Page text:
Joseph Lieberman’s selection as the first Orthodox Jew to run for vice president may have the unexpected effect of making it respectable again to maintain that the United States is a Christian country. Picking Lieberman as his running mate was the single most interesting thing Al Gore has done in his campaign for the White House. Pundits assumed that Gore was trying to repudiate the sordid behavior of President Clinton which had led to his impeachment: Lieberman, as the first Democratic senator to criticize the President for his immorality, could inoculate the ticket against the charge that Clinton’s indecency has damaged the country.

The claim that Lieberman is a person of principle is questionable; immediately after declaring on the Senate floor that the President’s conduct was “intolerable” and “inexcusable,” Lieberman failed to demand Clinton’s resignation, and he ultimately did not vote to remove him from office. Worse, within days of becoming the vice presidential nominee, Lieberman reversed himself on the privatization of Social Security, school vouchers, and his opposition to affirmative action. Those positions initially made Lieberman appealing to conservatives and moderates, but since they were anathema to the Democratic Party’s Gore constituency of bureaucrats, publicschool teachers, and minorities, he abandoned them in the most public and unseemly way.

Even so, there is one principle that Lieberman continues to proclaim: his belief that his political success and, indeed, his entire career has been the result of divine intervention. As he remarked on the day he was selected, “Praise God, from whom all blessings flow.”

Lieberman has emphasized the American tradition of celebrating religion’s contribution to politics. Before a largely black audience at the Detroit Fellowship Chapel, he declared that “The Constitution guarantees freedom of religion, not freedom from religion” and that “As a people, we need to reaffirm our faith and renew the dedication of our nation and ourselves to God and God’s purpose.”

But something strange happened. Howard Berkowitz and Abraham Foxman of the Anti-Defamation League (ADL) lashed out at Lieberman for his remarks at the Detroit Fellowship Chapel. “We feel very strongly,” the two wrote to the senator, “and we hope you would agree, that appealing along religious lines, or belief in God, is contrary to the American ideal.” They went on to argue that the “First Amendment requires that government neither support one religion over another nor the religious over the non-religious.” Berkowitz’s and Foxman’s sentiments reflect dominant Supreme Court jurisprudence since the mid-1960’s, but they are completely wrong in their interpretation of constitutional history. There is no doubt that the Framers believed (as George Washington, John Adams, Alexander Hamilton, James Madison, and John Jay made quite clear) that there could be no social order without law, no law without morality, and no morality without religion: even under the First Amendment, governments are well within their rights when they promote religion. Lieberman, to his credit, has been quoting Washington to that effect, but Berkowitz and Foxman understand the implications of the senator’s statements, and they are horrified.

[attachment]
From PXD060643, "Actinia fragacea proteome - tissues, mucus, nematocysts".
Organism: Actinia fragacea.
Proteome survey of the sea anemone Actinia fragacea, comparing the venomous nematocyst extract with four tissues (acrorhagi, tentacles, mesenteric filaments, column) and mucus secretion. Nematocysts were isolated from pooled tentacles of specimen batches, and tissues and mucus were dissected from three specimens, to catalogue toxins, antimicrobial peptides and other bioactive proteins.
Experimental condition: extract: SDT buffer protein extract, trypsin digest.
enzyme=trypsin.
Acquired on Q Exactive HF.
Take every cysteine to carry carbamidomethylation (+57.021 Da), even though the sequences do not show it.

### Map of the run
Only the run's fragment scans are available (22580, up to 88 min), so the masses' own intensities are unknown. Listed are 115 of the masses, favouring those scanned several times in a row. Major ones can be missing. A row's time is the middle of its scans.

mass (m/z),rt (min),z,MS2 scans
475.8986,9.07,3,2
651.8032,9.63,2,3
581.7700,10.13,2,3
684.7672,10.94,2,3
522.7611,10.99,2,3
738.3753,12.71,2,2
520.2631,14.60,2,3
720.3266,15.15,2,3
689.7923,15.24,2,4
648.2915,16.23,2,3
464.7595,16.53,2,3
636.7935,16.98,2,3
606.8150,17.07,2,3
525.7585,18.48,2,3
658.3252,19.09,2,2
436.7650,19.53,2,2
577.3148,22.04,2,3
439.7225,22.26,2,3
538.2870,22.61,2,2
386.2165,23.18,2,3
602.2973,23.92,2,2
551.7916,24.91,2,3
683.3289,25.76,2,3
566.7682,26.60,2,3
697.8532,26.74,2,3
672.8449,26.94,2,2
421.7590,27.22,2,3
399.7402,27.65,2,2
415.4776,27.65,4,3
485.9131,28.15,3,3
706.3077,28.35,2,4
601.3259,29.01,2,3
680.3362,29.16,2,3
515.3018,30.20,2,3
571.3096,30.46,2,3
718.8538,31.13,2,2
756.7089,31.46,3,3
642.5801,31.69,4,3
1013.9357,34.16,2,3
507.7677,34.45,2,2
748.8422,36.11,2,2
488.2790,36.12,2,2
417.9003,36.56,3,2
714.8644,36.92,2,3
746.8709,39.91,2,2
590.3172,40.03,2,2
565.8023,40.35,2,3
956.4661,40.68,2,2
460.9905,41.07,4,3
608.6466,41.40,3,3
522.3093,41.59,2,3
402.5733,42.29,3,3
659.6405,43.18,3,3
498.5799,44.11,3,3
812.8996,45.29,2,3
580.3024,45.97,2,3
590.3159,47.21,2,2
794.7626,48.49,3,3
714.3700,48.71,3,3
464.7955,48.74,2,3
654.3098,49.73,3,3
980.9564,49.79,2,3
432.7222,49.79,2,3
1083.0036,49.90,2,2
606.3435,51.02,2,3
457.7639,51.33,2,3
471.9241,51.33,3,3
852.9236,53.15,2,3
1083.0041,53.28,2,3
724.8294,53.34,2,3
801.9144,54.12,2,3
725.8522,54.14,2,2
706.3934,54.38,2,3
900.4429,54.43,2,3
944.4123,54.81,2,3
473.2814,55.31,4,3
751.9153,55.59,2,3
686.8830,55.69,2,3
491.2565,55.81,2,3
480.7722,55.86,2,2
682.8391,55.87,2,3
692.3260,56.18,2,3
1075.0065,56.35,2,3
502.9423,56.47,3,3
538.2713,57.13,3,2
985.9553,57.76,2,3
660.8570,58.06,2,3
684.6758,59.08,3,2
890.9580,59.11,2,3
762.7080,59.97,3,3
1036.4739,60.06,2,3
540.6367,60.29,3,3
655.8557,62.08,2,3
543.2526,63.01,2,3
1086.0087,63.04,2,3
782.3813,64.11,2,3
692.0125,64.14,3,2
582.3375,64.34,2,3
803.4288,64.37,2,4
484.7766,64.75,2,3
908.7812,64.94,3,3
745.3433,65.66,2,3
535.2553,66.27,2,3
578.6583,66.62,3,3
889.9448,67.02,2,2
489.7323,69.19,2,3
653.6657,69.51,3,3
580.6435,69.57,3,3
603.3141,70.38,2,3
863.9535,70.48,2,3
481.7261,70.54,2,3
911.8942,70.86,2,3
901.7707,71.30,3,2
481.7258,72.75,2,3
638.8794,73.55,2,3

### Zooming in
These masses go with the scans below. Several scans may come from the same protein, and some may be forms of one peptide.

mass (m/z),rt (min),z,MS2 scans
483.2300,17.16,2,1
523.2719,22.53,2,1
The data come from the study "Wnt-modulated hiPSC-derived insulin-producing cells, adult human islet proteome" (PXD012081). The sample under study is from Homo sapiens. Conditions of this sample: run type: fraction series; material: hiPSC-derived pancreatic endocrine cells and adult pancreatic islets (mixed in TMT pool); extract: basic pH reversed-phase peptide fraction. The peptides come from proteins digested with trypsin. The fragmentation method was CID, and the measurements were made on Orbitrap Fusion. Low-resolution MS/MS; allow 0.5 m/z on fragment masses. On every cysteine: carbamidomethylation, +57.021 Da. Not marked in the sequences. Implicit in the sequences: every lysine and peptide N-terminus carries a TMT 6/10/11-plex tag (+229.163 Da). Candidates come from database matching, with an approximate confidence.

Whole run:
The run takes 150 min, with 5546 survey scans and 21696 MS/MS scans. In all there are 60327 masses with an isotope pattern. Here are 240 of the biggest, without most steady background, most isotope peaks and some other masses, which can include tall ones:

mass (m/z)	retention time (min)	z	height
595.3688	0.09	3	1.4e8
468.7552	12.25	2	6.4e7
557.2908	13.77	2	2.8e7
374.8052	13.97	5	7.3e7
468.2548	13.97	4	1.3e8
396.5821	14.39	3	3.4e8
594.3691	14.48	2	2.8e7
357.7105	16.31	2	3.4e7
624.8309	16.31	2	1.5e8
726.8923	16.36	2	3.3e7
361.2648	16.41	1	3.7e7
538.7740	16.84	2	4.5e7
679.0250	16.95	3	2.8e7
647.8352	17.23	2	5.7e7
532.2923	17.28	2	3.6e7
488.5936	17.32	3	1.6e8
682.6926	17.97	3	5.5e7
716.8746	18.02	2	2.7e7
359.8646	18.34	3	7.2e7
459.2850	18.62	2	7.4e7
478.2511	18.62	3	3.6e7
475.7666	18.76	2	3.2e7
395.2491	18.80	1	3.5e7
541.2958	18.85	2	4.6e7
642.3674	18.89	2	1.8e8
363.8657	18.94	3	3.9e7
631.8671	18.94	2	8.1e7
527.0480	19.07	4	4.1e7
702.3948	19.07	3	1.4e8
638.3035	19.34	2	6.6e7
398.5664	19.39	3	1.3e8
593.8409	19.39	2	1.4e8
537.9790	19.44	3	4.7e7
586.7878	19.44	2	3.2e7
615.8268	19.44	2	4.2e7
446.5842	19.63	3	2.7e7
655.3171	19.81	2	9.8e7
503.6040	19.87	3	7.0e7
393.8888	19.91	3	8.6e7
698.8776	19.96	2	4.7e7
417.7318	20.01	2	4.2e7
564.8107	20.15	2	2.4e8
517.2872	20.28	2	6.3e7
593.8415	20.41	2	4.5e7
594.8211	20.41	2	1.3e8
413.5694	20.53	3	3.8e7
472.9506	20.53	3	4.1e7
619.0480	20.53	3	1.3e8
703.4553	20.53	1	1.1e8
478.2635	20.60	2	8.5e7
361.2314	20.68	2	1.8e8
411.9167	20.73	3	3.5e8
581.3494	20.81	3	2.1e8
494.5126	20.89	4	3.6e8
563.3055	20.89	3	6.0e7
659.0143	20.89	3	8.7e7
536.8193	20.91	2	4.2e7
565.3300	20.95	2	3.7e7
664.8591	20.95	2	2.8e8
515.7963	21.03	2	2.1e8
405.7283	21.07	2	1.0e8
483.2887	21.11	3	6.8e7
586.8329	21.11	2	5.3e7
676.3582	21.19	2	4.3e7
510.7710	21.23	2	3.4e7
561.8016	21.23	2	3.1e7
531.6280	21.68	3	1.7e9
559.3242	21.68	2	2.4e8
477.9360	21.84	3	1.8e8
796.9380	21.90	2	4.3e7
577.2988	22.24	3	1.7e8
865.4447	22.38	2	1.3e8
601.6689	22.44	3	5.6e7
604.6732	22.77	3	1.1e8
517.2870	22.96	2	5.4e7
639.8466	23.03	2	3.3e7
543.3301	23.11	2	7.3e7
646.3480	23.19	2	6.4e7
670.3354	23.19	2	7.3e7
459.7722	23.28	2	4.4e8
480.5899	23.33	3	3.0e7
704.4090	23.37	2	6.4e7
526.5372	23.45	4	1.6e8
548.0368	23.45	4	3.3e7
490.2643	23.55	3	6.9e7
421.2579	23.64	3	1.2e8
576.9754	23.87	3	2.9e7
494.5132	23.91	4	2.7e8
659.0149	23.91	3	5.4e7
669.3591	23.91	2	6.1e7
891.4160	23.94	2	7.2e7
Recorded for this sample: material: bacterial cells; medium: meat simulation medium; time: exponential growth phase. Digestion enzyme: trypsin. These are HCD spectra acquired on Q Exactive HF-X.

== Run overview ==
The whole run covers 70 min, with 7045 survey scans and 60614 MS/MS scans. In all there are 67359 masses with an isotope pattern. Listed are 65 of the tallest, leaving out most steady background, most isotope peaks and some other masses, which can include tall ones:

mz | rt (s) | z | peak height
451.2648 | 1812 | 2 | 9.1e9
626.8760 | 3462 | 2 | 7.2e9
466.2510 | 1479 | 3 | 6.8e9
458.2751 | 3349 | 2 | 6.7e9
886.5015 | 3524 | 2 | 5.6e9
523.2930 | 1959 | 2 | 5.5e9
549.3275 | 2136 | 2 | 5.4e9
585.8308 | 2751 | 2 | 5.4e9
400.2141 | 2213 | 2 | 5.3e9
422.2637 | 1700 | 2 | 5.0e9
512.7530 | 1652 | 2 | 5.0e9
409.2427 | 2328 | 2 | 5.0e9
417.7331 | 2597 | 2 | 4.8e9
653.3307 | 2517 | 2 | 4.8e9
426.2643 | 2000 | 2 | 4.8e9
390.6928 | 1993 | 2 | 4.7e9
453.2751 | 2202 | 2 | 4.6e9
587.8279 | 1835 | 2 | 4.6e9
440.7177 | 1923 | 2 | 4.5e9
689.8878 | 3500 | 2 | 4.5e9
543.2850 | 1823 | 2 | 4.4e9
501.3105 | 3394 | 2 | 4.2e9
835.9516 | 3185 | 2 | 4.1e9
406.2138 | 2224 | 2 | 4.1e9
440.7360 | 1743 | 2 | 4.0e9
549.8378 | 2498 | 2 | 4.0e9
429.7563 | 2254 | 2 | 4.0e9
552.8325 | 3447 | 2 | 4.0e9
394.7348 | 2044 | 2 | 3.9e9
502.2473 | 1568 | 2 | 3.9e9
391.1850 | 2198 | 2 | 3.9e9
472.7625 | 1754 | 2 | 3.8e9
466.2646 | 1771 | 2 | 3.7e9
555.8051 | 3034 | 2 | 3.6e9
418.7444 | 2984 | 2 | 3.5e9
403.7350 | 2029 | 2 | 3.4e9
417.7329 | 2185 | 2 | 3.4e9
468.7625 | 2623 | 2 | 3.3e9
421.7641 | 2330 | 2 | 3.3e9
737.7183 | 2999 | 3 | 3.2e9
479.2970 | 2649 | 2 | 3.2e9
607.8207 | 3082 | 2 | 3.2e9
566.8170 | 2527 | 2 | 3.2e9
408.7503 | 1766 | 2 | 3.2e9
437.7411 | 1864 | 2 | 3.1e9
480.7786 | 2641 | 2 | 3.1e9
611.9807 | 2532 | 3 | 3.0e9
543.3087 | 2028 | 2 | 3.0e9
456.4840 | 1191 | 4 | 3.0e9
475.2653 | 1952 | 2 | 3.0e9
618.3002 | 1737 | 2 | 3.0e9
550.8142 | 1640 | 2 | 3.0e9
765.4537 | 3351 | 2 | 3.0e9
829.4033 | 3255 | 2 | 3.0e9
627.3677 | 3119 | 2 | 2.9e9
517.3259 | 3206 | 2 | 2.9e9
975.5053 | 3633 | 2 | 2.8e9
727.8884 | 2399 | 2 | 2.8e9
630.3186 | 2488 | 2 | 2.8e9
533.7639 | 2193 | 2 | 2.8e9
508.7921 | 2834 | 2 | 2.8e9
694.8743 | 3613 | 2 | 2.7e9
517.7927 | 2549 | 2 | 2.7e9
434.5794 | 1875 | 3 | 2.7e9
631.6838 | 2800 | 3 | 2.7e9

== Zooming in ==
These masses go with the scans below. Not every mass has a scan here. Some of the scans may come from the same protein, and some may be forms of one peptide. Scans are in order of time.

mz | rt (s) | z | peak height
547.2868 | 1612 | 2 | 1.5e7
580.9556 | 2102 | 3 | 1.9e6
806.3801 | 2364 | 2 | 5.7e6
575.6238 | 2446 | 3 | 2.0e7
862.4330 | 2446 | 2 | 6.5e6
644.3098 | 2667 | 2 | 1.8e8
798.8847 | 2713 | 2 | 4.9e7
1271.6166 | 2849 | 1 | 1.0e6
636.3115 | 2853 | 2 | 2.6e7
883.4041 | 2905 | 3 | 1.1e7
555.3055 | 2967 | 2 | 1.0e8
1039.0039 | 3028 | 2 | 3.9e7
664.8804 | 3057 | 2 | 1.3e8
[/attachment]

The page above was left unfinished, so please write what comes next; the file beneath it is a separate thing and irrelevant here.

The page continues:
So are many of the nation’s editorialists, who are also alarmed by groups seeking to organize “spontaneous” prayer at high-school football games, despite the Supreme Court’s recent banning of the practice when sponsored by school authorities. The New York Times argues that spontaneous prayer might make some feel “excluded”; therefore, it ought to be discouraged. But Lieberman’s celebration of religion has legitimated spontaneous religious expression, and, like prayers at football games, it may be regarded as speech protected under the First Amendment’s “free exercise” clause. If Lieberman’s views about dedicating ourselves to God’s purpose resonate with voters, it will be difficult for Democrats to criticize George W. Bush for declaring Jesus Christ to be the philosopher who had the most influence on him or to attack the governor for proclaiming a “Jesus Day” in Texas. (Bush earlier signed proclamations declaring “Honor Israel Day,” a holocaust remembrance week, and a day to honor the Austin Chabad House.)

Lieberman has reopened a national debate on the role of religion in public life. While no single religion has a monopoly on the public square, the Framers believed that Christianity (though no particular sect) unified our nation under God. As recently as a few decades ago, justices of the U.S. Supreme Court could declare America a “Christian nation.” But in 1993, when Kirk Fordice, then governor of Mississippi, characterized the United States as a Christian country he was condemned by the media and such groups as the ADL. The reaction to Lieberman’s remarks, however, has been largely positive; even the ADL cannot attack him too severely, lest his value to the Democratic ticket disappear. Lieberman’s views may once again become political orthodoxy, and religion may regain a new legitimacy in the public square. If that happens, even advocates of America as a “Christian nation” would have a legitimate claim to be heard. Since 90 percent of Americans still profess Christian creeds, the outcome may not displease Kirk Fordice.